Hybrid modular construction: is it the future?

The UK is navigating some early bumps in the road with modular, while the sector is more developed in Asia, Scandinavia and the Netherlands


  • Noella Pio Kivlehan

11 July 2023

Dark wood panelled exterior of residential building

Juf Nienke, courtesy of SeARCH

When Legal & General (L&G) announced in May 2023 that it was ending production at its factory near Leeds, commentators said the writing was on the wall for modular housing companies in the UK. Not only that, but there would be an impact on the wider MMC (modern method of construction) sector.

The move by the financial services and asset manager to call time at the 51,100m2 factory in Selby, West Yorkshire, was put down to planning delays and economic woes. Estimates suggested the modular housing business had suffered losses of £176m since it began in 2016. In a statement, L&G Modular Homes said it had “not been able to secure the necessary scale of pipeline” to reach its 3,500 homes a year target.

In recent years, a slew of other closures has also hit the UK’s off-site manufacturing market. In May 2022, Urban Splash’s modular joint venture with Japanese company Sekisui and Homes England collapsed – with administrators citing “operational issues” at its Alfreton factory. Caledonian Modular entered administration in March 2022, with F1 Modular seeing the same fate two years earlier, as both struggled with costs. And as recently as June 2023, Yorkshire-based Ilke Homes entered administration with the possibility that the majority of the company’s 1,100 staff would be made redundant.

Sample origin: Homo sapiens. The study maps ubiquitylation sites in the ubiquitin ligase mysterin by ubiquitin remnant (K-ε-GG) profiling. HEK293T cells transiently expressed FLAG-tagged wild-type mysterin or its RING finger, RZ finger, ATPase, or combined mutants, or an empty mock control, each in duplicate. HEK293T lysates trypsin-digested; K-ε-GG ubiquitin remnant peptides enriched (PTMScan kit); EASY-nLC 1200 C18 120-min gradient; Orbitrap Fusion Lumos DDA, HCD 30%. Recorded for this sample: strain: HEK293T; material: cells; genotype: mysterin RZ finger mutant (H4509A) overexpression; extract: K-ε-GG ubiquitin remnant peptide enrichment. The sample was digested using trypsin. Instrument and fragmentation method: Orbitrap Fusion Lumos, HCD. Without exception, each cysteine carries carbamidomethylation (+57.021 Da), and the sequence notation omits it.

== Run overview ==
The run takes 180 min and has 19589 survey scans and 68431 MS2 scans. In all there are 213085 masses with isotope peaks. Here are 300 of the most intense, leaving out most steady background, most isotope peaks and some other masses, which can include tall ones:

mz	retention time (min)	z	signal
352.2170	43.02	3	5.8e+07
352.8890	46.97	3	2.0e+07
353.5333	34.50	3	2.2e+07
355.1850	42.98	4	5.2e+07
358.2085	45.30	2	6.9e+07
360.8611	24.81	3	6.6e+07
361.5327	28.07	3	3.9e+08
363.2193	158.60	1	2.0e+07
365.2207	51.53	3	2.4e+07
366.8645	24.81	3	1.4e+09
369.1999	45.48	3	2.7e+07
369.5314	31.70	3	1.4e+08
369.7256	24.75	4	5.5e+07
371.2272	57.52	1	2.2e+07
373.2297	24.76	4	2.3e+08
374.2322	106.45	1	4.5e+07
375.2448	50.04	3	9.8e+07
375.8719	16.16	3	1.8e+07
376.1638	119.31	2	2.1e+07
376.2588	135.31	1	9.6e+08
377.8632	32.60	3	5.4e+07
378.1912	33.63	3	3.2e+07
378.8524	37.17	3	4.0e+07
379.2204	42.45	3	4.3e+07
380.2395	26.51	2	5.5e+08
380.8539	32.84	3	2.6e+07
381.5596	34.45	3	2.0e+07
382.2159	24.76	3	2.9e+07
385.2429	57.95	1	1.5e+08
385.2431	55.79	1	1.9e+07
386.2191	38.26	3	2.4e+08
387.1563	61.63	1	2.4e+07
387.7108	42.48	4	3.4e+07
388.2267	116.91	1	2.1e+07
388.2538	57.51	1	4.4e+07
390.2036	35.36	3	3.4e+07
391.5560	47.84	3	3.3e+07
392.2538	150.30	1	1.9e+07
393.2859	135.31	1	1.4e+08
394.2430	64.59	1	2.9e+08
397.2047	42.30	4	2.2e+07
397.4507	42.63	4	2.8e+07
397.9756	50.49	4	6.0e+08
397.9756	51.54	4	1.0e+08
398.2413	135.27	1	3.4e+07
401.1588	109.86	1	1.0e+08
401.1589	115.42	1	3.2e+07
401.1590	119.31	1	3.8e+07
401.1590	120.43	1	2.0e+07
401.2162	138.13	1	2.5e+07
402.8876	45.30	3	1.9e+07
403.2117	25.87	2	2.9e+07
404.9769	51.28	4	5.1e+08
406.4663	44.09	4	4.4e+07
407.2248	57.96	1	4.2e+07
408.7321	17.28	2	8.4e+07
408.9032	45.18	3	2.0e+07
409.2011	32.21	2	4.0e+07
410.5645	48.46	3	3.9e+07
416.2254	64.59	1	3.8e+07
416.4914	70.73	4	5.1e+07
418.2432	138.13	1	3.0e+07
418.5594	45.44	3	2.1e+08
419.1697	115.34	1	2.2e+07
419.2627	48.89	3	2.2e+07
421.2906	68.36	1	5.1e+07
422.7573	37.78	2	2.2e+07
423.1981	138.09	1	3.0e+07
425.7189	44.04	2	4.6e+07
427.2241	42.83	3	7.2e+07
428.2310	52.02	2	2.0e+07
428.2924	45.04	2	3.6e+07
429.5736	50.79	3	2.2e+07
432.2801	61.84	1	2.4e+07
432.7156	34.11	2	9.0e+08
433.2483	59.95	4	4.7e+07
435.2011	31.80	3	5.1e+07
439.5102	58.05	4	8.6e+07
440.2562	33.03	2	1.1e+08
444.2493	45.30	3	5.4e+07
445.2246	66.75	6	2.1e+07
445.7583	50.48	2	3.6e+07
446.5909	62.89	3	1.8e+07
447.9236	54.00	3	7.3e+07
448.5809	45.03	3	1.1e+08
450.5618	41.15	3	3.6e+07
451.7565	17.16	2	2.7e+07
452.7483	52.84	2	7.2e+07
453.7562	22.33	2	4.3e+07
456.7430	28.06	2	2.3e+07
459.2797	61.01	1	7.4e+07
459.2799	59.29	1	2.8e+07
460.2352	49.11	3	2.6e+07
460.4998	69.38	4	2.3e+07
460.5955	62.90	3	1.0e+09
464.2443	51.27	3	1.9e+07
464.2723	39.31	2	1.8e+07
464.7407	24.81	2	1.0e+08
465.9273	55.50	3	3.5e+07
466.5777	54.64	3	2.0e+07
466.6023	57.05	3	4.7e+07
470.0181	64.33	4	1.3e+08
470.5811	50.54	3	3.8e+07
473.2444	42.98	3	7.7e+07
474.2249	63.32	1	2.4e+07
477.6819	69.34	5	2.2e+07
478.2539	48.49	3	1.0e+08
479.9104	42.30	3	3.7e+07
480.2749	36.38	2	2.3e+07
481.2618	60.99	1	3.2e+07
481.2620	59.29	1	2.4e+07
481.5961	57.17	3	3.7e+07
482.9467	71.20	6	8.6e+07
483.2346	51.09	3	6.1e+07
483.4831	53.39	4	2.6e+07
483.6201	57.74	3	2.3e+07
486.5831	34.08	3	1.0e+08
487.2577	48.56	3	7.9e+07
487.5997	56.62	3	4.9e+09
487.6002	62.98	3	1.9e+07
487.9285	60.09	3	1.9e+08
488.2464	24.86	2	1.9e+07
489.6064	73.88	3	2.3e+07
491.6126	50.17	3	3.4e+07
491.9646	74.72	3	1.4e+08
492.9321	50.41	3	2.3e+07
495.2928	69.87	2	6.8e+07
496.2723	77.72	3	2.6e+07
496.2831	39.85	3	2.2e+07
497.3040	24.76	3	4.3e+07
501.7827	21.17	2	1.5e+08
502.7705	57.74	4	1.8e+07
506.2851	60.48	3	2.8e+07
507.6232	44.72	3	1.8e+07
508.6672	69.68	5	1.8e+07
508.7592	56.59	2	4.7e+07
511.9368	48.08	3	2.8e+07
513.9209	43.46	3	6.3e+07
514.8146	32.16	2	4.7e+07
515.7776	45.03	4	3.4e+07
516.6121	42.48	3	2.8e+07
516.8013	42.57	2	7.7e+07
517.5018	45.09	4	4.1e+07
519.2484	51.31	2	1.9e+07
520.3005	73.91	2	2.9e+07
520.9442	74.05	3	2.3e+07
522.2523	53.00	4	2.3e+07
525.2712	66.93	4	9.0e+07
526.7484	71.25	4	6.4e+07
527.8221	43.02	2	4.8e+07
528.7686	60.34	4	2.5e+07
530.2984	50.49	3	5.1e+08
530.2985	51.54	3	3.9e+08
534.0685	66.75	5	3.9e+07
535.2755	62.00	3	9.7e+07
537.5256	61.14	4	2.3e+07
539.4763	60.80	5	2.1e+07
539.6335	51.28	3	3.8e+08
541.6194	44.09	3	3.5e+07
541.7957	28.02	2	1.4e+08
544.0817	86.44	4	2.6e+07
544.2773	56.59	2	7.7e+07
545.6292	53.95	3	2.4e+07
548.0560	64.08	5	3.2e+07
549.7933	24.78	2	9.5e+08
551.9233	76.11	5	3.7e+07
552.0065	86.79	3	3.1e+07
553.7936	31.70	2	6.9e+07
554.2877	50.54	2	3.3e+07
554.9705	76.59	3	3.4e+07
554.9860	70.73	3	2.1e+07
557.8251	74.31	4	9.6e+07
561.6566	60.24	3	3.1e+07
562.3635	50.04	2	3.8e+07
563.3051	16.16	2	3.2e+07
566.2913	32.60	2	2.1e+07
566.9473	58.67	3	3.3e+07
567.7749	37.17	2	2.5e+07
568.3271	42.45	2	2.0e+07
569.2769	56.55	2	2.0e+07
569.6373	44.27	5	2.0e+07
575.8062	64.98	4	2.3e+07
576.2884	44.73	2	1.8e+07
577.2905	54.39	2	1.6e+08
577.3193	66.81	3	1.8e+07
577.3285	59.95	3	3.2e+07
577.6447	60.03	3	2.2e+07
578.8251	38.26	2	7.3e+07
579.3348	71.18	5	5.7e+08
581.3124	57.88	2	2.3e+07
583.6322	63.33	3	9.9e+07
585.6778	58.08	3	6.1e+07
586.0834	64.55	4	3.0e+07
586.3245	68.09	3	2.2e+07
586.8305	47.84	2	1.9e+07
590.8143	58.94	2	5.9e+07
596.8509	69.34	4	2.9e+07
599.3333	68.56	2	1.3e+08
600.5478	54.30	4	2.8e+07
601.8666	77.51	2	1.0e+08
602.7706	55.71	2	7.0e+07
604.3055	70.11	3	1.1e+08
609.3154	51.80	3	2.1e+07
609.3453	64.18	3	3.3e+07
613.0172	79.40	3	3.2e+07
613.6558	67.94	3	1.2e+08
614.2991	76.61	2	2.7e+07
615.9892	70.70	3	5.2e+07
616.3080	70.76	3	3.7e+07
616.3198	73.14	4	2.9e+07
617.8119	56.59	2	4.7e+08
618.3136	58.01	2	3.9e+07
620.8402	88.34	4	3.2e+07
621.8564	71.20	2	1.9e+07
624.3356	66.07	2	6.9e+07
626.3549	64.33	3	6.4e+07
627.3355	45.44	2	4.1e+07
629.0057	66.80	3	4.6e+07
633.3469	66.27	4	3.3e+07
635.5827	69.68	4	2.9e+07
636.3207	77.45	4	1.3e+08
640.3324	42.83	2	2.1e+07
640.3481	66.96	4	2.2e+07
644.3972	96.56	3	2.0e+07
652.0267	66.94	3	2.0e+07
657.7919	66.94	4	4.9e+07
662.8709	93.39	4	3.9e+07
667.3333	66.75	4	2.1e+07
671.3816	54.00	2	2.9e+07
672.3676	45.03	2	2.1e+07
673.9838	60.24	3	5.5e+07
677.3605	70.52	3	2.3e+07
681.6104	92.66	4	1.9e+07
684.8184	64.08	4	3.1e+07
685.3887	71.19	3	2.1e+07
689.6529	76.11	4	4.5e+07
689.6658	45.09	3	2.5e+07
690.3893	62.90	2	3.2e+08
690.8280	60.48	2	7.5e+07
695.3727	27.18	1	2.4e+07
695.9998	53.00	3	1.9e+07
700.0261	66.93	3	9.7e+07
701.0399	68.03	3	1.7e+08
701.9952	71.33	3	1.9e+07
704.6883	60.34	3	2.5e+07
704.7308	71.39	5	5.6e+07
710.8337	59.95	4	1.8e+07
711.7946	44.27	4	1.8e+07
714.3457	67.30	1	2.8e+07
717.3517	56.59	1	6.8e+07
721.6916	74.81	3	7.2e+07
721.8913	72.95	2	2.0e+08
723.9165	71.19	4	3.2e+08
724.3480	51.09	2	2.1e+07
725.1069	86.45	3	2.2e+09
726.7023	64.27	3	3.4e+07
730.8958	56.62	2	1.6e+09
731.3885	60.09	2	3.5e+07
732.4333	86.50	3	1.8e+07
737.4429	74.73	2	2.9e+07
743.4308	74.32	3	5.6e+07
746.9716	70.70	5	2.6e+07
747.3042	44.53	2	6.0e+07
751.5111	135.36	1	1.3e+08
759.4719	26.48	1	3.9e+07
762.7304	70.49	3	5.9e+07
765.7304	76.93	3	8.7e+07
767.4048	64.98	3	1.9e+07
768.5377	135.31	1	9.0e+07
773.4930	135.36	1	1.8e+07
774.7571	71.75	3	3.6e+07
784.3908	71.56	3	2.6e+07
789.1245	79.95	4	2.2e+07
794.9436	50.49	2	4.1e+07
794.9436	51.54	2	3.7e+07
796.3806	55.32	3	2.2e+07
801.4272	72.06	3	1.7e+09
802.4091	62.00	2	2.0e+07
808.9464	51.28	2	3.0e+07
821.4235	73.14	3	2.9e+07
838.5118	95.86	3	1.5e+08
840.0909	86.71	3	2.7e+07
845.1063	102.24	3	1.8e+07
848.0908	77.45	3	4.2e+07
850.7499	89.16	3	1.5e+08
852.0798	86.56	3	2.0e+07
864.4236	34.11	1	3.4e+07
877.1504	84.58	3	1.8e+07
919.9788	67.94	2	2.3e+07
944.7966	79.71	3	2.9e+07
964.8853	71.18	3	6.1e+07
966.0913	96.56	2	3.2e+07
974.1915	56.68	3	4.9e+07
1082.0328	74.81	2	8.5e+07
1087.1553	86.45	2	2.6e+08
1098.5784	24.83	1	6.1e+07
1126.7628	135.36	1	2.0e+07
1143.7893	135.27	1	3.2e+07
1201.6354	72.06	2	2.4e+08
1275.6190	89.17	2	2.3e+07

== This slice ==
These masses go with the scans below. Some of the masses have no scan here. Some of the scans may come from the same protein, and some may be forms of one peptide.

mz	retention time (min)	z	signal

This has all added up to questions about the long-term future for a sector still considered fledgling in the UK, against more mature and established sectors in Scandinavia, Japan, China, and South Korea. Globally, the modular construction market size was worth $75.9bn in 2021, and that is expected to jump to $114.8bn by 2028, according to Fortune Business Insights.

However, many working in the UK MMC sector believe it’s in better shape than L&G’s travails would lead you to believe.

Still on track

“We’ve run our numbers, and the sector is still in a good place,” says Steve Cole, director of Make UK Modular, the trade body that represents the UK’s largest modular firms. “We have this target, and our mission is to enable the sector to deliver 30,000 modular homes a year by 2030, and we still think that is still very much on track.”

Richard Valentine-Selsey, head of European living research and consultancy at Savills, echoes the positive sentiment. The L&G Modular Homes (LGMH) news is “obviously going to lead to an element of reflection in the market,” he says, with developers and investors looking carefully at who they’re working with, as well as the potential risks.

But, he adds, “it’s not going to change the overarching direction of travel that more people will eventually be using MMC.” An ageing workforce, climate crisis, and the need to deliver more homes quickly are all macro-economic elements pushing the housebuilding industry to look at different ways of construction.

Governments around the world have favoured MMC to supplement skills gaps in traditional construction, says Timothy Snelson, director at Arup. He adds that a “presumption in favour of MMC has helped change perceptions and open minds to the opportunities.”

“It’s the way forward, not only for speed and quality but also health and safety” Tim Harris MRICS, JLL

Photos of Hotel Jakarta, courtesy of SeARCH

Growing the sector

Pointing to the amount of investment coming into the sector, Valentine-Selsey says: “There are a lot of positives to look at.” But, he adds, for the sector to be a success “you need to have a large pipeline of work coming through the factory to make sure it’s running at a high enough level to make it financially viable.”

Last November, Sir Nigel Wilson, L&G’s chief executive, admitted the company was at “20% of where we want to be,” when speaking about the impact of planning delays on LGMH’s long-term growth trajectory.